Securities Regulations News: SEC Looks to Delay Principal Trading Rules, FINRA Adds More Time to REIT Price Changes and 2nd Circuit Says Dodd-Frank’s Whistleblower Protections Don’t Apply Overseas

SEC Wants To Extend Temporary Rule Letting Dually-Registered Advisers Get Principal Trading Consent

For the third time in four years, The Securities and Exchange Commission wants to extend a temporary rule that makes it easier for investment advisers that are also registered as brokers to sell from the proprietary accounts of their firms. The regulator issued for comment its proposal that would move the interim’s rule expiration date to the end of 2016 instead of the end of 2014.

Under the temporary rule, dually registered advisers can either get verbal consent for principal trades on a transaction basis or give written prospective disclosure and authorization, in addition to yearly reports to the clients. With principal trades, a brokerage firm uses its own securities in the transaction.

The Investment Advisers Act of 1940 mandates that advisers get written disclosure and consent prior to every principal trade. This is supposed to prevent possible conflicts of interest when a firm trades from its proprietary account. By extending the interim rule, the regulator wants more time to think about whether there should be a separate rule that would enhance the standards of brokers when it comes to offering investment advice.

FINRA Gives SEC More Time to Act On REIT Price Notification Rule
The Financial Industry Regulatory has extended the deadline for when the SEC must act on its proposed change to Rule 2340, about real estate investment trust price notifications, to until October 17. This is the second extension the self-regulatory organization has given to the Commission over this matter this year.

Last month, FINRA requested that the SEC allow independent brokerage-firms and nontraded real estate investment trust sponsors 18 months to get used to new guidelines that would require them to provide investors with a better idea of the costs involved in buying nontraded REIT shares and other direct placement programs/private placements.

Under the proposed rule change, which would apply to the account statements of brokerage firm clients, the per-share value of a nontraded REIT would not longer be listed at the common price of $10. Instead, the various commissions and fees that dealer mangers and brokers get would have to be factored. This would lower the amount of each private placement’s share price on an account statement. If the SEC decides to follow FINRA’s recommendation, investors with illiquid investments won’t see this information on their account statements until April 2016.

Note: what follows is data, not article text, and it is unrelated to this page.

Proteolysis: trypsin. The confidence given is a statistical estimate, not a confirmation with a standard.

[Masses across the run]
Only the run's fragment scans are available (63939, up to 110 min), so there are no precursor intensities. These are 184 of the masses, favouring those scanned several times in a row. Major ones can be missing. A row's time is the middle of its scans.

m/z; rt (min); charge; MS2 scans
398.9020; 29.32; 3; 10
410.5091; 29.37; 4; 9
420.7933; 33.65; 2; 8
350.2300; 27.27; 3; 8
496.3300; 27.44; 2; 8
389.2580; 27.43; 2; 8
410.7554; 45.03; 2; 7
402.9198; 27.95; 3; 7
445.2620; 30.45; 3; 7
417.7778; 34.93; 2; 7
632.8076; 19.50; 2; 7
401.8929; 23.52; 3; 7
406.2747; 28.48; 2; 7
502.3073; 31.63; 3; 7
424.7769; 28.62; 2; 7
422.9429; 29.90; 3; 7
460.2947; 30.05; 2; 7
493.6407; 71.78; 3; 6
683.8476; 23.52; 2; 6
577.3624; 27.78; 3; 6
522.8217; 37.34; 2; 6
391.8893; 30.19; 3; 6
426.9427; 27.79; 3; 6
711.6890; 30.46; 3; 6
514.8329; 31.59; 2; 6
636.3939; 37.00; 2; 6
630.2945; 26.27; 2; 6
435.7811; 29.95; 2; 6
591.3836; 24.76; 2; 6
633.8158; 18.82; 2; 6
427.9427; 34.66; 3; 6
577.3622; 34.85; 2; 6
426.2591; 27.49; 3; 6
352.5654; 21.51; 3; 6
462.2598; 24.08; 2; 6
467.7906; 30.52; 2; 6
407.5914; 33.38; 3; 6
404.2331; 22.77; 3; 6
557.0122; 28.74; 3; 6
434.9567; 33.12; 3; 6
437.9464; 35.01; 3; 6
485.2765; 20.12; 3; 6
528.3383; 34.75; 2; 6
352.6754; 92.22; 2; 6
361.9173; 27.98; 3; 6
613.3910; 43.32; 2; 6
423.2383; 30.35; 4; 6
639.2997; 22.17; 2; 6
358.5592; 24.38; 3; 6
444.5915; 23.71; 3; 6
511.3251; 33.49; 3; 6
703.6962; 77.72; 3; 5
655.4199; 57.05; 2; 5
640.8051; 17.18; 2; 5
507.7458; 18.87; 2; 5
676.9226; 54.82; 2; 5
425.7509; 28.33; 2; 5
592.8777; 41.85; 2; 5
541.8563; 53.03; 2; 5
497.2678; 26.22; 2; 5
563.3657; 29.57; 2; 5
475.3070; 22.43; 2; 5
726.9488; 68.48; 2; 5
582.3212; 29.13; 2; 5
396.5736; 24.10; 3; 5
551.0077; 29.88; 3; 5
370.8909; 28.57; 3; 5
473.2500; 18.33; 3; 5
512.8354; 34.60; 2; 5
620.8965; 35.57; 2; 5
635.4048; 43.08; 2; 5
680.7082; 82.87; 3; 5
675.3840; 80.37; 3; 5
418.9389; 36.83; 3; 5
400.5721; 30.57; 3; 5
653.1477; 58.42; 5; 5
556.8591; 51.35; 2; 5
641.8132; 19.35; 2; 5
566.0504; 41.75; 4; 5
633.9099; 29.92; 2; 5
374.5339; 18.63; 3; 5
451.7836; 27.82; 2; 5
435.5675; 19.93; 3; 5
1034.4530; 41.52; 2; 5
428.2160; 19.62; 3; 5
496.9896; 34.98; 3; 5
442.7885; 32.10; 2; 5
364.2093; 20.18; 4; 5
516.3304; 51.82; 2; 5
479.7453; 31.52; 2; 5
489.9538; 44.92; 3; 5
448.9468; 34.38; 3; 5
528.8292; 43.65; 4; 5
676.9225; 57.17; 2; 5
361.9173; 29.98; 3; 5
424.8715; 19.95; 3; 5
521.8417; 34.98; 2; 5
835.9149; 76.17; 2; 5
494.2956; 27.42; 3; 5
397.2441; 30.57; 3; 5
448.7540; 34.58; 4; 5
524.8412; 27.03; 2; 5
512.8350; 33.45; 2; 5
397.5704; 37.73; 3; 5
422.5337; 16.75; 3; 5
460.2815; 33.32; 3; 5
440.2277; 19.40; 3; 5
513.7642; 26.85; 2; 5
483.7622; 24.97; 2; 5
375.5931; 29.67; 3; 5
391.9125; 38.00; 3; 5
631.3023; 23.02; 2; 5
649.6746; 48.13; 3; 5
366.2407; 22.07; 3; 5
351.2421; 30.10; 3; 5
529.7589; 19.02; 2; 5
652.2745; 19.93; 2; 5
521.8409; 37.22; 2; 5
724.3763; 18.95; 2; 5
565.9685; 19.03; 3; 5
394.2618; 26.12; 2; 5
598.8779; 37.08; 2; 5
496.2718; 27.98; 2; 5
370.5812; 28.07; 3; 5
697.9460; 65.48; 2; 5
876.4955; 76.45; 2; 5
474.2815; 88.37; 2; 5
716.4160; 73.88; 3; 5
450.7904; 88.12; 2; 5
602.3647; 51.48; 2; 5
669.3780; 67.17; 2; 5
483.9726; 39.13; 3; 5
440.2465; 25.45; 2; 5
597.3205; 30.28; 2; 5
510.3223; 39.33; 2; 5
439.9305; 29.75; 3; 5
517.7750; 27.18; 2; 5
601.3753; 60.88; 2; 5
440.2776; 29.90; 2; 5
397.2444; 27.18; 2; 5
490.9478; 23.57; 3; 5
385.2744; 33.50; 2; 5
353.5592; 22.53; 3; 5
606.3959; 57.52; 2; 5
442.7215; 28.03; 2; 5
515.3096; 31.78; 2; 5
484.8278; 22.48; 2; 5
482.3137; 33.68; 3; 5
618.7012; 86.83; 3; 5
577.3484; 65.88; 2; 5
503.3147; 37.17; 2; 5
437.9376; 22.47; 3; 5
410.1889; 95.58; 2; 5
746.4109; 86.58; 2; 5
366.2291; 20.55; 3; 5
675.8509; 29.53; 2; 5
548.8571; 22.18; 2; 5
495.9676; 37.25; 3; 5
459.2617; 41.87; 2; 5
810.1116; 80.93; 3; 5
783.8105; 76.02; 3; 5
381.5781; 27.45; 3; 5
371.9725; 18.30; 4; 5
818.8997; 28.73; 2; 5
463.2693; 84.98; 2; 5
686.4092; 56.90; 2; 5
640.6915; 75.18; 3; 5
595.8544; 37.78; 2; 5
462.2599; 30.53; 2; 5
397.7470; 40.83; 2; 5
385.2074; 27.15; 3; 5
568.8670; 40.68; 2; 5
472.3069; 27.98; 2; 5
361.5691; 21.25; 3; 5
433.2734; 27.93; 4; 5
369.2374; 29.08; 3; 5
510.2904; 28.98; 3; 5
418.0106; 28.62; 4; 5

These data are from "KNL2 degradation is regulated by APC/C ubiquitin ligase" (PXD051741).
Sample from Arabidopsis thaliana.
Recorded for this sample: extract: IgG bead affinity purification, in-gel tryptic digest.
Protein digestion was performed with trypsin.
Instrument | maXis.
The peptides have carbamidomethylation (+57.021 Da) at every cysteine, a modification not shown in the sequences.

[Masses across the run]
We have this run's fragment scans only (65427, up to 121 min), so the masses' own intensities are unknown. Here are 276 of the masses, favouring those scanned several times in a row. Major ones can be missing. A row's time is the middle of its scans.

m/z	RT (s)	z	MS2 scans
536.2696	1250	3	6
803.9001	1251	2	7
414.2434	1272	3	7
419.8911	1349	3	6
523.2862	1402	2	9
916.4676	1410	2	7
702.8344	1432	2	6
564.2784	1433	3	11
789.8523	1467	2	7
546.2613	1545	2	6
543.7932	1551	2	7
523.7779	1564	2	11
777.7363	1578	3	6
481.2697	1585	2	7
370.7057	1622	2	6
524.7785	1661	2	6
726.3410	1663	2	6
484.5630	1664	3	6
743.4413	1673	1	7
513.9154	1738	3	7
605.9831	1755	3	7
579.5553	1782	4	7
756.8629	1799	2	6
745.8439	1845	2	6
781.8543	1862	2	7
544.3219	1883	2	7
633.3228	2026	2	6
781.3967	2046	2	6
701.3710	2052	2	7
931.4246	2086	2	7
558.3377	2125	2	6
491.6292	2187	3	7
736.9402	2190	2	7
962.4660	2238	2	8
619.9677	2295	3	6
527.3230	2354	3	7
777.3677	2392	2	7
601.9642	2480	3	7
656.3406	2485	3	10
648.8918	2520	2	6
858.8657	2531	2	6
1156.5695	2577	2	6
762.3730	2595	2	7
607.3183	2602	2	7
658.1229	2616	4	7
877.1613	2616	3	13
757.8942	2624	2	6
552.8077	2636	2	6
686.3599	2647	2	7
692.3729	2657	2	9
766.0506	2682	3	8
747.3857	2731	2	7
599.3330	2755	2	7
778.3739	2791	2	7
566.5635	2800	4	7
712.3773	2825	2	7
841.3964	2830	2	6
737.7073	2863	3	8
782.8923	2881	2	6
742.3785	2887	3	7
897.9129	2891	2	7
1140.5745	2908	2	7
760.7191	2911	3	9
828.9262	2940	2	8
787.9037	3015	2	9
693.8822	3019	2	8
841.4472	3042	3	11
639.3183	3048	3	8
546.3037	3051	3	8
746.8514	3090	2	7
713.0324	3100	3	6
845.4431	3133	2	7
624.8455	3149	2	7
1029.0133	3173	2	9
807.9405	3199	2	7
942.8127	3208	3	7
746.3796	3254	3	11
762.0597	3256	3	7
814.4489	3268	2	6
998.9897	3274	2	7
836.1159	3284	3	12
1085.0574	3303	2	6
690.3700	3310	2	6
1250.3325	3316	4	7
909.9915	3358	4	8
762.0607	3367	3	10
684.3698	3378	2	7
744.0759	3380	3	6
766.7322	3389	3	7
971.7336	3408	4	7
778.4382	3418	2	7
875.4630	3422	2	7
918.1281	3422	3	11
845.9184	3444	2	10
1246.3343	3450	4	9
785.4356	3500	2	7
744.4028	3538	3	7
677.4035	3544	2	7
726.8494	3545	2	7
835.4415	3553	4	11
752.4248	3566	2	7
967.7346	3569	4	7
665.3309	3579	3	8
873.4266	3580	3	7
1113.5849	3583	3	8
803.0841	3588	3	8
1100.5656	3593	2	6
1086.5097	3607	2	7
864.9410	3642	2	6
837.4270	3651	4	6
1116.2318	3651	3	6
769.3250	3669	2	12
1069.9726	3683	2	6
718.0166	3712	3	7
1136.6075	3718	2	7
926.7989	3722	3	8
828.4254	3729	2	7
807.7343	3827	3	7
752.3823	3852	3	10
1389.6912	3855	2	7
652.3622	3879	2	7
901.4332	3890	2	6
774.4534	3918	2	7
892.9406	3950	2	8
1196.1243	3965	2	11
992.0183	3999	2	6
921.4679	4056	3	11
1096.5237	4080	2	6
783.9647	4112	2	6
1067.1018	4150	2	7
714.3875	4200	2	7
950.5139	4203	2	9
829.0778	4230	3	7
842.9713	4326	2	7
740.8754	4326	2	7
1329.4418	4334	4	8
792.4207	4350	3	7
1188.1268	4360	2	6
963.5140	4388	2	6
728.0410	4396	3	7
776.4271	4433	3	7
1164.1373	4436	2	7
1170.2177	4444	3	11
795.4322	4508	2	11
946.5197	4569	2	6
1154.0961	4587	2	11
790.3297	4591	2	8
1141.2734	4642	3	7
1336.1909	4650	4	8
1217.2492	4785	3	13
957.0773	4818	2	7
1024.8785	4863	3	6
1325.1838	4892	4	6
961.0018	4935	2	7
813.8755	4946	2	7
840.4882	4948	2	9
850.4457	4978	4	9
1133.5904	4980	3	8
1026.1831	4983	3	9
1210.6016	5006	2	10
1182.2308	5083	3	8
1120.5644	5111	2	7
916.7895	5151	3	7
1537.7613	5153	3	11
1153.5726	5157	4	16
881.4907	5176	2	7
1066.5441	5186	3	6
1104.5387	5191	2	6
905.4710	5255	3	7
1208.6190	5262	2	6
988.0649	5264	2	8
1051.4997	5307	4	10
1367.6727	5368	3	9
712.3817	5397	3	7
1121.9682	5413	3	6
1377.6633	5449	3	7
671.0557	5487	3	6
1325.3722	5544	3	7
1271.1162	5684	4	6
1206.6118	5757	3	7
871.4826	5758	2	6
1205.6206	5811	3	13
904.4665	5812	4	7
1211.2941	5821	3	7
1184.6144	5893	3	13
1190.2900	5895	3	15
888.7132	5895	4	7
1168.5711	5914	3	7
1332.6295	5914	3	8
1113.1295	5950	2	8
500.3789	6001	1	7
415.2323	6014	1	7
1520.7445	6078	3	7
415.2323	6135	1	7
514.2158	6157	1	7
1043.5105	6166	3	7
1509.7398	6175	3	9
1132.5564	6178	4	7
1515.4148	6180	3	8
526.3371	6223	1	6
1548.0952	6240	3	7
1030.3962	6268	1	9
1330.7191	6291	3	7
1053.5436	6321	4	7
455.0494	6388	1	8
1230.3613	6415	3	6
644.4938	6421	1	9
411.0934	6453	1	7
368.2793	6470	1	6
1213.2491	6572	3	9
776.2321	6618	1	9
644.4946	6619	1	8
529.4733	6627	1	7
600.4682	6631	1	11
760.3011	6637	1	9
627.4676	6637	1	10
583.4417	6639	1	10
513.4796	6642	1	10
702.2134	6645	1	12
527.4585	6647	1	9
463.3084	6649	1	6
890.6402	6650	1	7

Appeals Court Agrees that Dodd-Frank’s Anti-Retaliation Provision Only Apply Domestically
The US Court of Appeals 2nd Circuit held that Dodd-Frank’s anti-retaliation provisions do not apply overseas. The ruling upholds a lower-court decision that granted Siemens’ motion to dismiss a lawsuit brought by a former compliance officer at its China offices. The ex-employee, Meng-Lin Liu, said he was retaliated against after reporting alleged wrongdoing at the company.

Under the 2010 Dodd-Frank Act, companies are not allowed to take action against certain whistleblowers. However, the whistleblower provisions don’t stipulate whether these protections extend abroad.

Citing a U.S. Supreme Court ruling, the appeals court affirmed that they only apply in the United States. It noted that Liu, his employer, and the entities involved in any of the alleged acts were foreigners located overseas and that these actions would have occurred outside the country.

Liu turned in a whistleblower tip to the SEC after leaving the company. Like the district court, however, the Second Circuit did not delve into whether or not Liu’s failure to qualify for whistleblower protection was because he didn’t file this information with the Commission until after he was let go by Siemens China.

Finra tacks on more time to REIT pricing change, Investment News, August 14, 2014

SEC seeks to delay principal trading rule for two years, MorningStar, August 13, 2014

Ruling Leaves Cloud on Whistleblowers, The Wall Street Journal, August 18, 2014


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